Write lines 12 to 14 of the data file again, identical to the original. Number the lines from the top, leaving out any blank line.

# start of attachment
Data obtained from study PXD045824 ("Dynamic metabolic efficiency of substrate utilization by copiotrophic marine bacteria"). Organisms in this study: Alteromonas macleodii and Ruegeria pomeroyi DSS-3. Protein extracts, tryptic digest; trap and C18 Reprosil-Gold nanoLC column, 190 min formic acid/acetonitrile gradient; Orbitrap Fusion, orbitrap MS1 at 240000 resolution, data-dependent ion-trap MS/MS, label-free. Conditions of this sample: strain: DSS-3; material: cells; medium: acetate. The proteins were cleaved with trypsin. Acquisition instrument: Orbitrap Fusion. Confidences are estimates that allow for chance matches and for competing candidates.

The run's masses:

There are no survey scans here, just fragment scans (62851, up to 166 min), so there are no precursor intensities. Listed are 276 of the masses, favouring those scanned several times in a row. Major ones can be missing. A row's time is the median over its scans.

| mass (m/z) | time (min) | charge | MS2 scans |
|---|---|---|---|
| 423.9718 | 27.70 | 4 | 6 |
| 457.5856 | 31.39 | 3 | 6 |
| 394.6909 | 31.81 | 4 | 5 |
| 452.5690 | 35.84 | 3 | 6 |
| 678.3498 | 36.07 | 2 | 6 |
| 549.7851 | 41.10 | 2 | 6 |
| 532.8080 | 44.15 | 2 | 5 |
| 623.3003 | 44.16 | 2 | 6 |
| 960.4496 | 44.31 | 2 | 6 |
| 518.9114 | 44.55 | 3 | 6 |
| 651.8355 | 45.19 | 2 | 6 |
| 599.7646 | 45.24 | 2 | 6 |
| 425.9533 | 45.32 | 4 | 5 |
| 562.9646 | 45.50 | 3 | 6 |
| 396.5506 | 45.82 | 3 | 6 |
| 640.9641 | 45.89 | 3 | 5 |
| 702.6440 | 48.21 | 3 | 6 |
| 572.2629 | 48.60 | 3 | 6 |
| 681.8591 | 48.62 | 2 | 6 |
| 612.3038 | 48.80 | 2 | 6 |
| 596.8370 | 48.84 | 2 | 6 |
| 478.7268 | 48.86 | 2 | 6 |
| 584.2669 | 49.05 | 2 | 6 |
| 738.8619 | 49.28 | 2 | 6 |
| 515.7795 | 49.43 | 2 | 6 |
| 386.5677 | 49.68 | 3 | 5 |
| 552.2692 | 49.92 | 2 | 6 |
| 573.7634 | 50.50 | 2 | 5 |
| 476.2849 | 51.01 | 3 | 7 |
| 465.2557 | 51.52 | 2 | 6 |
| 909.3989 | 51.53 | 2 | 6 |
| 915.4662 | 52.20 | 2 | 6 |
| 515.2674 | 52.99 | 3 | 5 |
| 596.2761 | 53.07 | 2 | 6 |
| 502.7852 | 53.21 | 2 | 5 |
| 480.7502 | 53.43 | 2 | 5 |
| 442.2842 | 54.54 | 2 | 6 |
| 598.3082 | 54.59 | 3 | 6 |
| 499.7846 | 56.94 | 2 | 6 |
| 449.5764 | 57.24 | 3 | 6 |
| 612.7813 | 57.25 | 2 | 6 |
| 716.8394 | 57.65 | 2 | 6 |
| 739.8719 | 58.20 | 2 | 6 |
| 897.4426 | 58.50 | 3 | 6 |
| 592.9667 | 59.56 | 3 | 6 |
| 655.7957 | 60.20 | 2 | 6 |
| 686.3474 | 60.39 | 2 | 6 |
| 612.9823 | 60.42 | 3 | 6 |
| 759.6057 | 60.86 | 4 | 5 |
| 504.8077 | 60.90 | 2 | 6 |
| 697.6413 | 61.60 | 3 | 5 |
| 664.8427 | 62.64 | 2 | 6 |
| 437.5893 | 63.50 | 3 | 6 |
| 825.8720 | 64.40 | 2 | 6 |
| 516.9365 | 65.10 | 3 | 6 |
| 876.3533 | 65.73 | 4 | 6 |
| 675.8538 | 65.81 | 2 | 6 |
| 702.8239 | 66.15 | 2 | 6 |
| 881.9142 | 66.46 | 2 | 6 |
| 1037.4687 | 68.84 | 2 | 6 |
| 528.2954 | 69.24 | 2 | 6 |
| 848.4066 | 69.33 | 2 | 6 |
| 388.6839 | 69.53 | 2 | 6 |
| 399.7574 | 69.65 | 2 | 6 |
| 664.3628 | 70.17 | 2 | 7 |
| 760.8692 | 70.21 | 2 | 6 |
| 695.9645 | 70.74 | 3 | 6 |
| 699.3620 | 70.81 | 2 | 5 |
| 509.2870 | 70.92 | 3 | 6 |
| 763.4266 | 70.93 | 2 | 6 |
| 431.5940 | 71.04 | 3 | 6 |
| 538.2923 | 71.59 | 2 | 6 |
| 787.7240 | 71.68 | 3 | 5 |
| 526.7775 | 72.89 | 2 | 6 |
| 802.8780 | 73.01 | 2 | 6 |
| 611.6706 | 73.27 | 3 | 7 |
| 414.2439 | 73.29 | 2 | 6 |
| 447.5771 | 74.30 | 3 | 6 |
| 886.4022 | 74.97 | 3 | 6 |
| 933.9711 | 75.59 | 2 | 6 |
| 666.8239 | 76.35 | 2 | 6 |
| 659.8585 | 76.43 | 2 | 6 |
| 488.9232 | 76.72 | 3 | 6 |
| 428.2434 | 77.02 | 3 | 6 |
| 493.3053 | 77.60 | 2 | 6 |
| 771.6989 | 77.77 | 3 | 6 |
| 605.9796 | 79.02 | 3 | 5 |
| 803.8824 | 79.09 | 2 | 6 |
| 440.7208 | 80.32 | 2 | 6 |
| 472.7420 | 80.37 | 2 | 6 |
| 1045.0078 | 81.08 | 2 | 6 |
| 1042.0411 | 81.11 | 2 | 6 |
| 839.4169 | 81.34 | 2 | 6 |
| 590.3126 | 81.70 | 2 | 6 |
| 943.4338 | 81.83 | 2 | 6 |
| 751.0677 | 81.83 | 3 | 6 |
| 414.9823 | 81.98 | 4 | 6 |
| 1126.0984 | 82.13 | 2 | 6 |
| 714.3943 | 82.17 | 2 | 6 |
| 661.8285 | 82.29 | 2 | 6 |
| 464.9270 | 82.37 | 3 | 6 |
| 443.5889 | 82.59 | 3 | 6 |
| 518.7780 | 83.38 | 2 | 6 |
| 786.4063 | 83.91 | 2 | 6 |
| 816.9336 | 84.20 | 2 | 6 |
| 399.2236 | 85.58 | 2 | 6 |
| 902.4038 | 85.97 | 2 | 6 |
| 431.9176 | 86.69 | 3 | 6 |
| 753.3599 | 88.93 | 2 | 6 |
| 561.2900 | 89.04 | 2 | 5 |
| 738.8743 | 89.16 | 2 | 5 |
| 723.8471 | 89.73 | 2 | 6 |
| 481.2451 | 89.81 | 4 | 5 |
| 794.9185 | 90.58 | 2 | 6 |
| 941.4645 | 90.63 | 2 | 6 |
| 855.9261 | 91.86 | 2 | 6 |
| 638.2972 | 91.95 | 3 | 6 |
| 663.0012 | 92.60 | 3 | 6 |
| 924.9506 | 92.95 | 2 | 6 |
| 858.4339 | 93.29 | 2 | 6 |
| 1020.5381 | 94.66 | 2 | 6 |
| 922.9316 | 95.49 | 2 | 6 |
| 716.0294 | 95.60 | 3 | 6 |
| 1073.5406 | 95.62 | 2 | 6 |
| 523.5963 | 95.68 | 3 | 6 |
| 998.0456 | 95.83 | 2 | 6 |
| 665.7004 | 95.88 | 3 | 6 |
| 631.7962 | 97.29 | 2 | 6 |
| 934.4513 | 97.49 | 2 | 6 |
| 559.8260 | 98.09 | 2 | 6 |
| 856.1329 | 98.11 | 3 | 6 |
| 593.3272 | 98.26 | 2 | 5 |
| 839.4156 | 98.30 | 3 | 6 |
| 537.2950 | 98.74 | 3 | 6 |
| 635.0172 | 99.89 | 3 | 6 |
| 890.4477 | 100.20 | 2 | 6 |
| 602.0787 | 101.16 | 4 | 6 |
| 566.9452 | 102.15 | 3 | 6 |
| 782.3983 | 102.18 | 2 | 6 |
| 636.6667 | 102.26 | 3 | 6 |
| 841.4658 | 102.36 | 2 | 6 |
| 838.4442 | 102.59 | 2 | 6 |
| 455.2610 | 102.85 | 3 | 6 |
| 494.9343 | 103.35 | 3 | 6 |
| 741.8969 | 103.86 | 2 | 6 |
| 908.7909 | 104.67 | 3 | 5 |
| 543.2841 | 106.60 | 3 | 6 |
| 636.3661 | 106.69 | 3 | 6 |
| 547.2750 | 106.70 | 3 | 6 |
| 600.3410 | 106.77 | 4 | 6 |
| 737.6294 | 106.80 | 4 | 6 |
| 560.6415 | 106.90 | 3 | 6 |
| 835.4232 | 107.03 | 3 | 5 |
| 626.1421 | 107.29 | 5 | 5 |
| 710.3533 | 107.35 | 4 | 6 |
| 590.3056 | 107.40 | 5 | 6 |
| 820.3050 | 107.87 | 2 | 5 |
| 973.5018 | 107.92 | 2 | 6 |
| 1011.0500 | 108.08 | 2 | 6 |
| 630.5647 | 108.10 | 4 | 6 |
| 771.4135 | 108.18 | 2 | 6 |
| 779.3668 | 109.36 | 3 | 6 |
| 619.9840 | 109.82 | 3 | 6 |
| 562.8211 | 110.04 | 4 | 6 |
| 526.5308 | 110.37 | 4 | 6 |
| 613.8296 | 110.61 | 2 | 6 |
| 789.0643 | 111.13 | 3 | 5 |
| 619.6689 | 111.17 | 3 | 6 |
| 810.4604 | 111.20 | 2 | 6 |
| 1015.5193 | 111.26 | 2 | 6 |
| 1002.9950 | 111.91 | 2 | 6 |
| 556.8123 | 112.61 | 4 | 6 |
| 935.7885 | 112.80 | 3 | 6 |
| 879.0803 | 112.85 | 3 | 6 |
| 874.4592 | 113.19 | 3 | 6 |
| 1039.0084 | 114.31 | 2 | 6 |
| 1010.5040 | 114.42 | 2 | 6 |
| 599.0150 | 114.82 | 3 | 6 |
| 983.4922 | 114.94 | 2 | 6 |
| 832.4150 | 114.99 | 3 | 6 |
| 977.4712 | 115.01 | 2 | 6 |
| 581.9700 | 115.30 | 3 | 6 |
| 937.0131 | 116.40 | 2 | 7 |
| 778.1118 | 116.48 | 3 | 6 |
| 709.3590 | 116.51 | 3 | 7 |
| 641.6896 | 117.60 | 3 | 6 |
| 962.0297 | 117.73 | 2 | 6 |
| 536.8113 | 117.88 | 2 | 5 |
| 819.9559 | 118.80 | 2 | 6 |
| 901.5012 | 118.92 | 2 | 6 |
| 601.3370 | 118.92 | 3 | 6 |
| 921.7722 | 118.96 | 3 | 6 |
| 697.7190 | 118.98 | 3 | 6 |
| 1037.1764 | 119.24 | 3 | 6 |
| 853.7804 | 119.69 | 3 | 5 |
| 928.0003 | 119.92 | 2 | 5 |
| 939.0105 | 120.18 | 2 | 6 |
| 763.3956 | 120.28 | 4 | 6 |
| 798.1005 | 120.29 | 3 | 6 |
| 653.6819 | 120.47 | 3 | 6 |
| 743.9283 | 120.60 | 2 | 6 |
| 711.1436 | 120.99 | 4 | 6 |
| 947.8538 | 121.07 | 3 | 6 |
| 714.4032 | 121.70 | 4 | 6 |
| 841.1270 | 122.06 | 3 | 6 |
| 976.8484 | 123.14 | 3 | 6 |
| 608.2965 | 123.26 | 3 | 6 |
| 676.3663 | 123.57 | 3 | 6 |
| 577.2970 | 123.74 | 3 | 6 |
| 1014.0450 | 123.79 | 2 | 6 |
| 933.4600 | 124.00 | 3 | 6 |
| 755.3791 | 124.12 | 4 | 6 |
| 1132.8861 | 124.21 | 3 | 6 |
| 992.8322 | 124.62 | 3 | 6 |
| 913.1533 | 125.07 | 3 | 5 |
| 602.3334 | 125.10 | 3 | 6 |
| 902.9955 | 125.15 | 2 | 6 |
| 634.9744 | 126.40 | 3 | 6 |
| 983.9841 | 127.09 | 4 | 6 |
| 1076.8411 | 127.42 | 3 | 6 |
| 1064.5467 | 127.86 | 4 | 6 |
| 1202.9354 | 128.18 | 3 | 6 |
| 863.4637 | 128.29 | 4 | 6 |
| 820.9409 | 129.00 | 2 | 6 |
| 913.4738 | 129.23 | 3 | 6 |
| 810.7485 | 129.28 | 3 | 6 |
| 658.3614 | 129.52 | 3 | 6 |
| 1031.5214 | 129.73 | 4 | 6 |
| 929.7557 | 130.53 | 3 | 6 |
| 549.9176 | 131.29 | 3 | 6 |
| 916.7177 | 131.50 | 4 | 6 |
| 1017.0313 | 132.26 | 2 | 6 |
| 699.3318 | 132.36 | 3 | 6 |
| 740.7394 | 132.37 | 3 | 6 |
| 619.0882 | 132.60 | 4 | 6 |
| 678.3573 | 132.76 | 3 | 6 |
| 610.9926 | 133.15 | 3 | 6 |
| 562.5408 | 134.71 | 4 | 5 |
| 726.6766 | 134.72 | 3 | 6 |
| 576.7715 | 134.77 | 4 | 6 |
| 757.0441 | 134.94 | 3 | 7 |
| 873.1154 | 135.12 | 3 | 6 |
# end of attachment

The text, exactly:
| 532.8080 | 44.15 | 2 | 5 |
| 623.3003 | 44.16 | 2 | 6 |
| 960.4496 | 44.31 | 2 | 6 |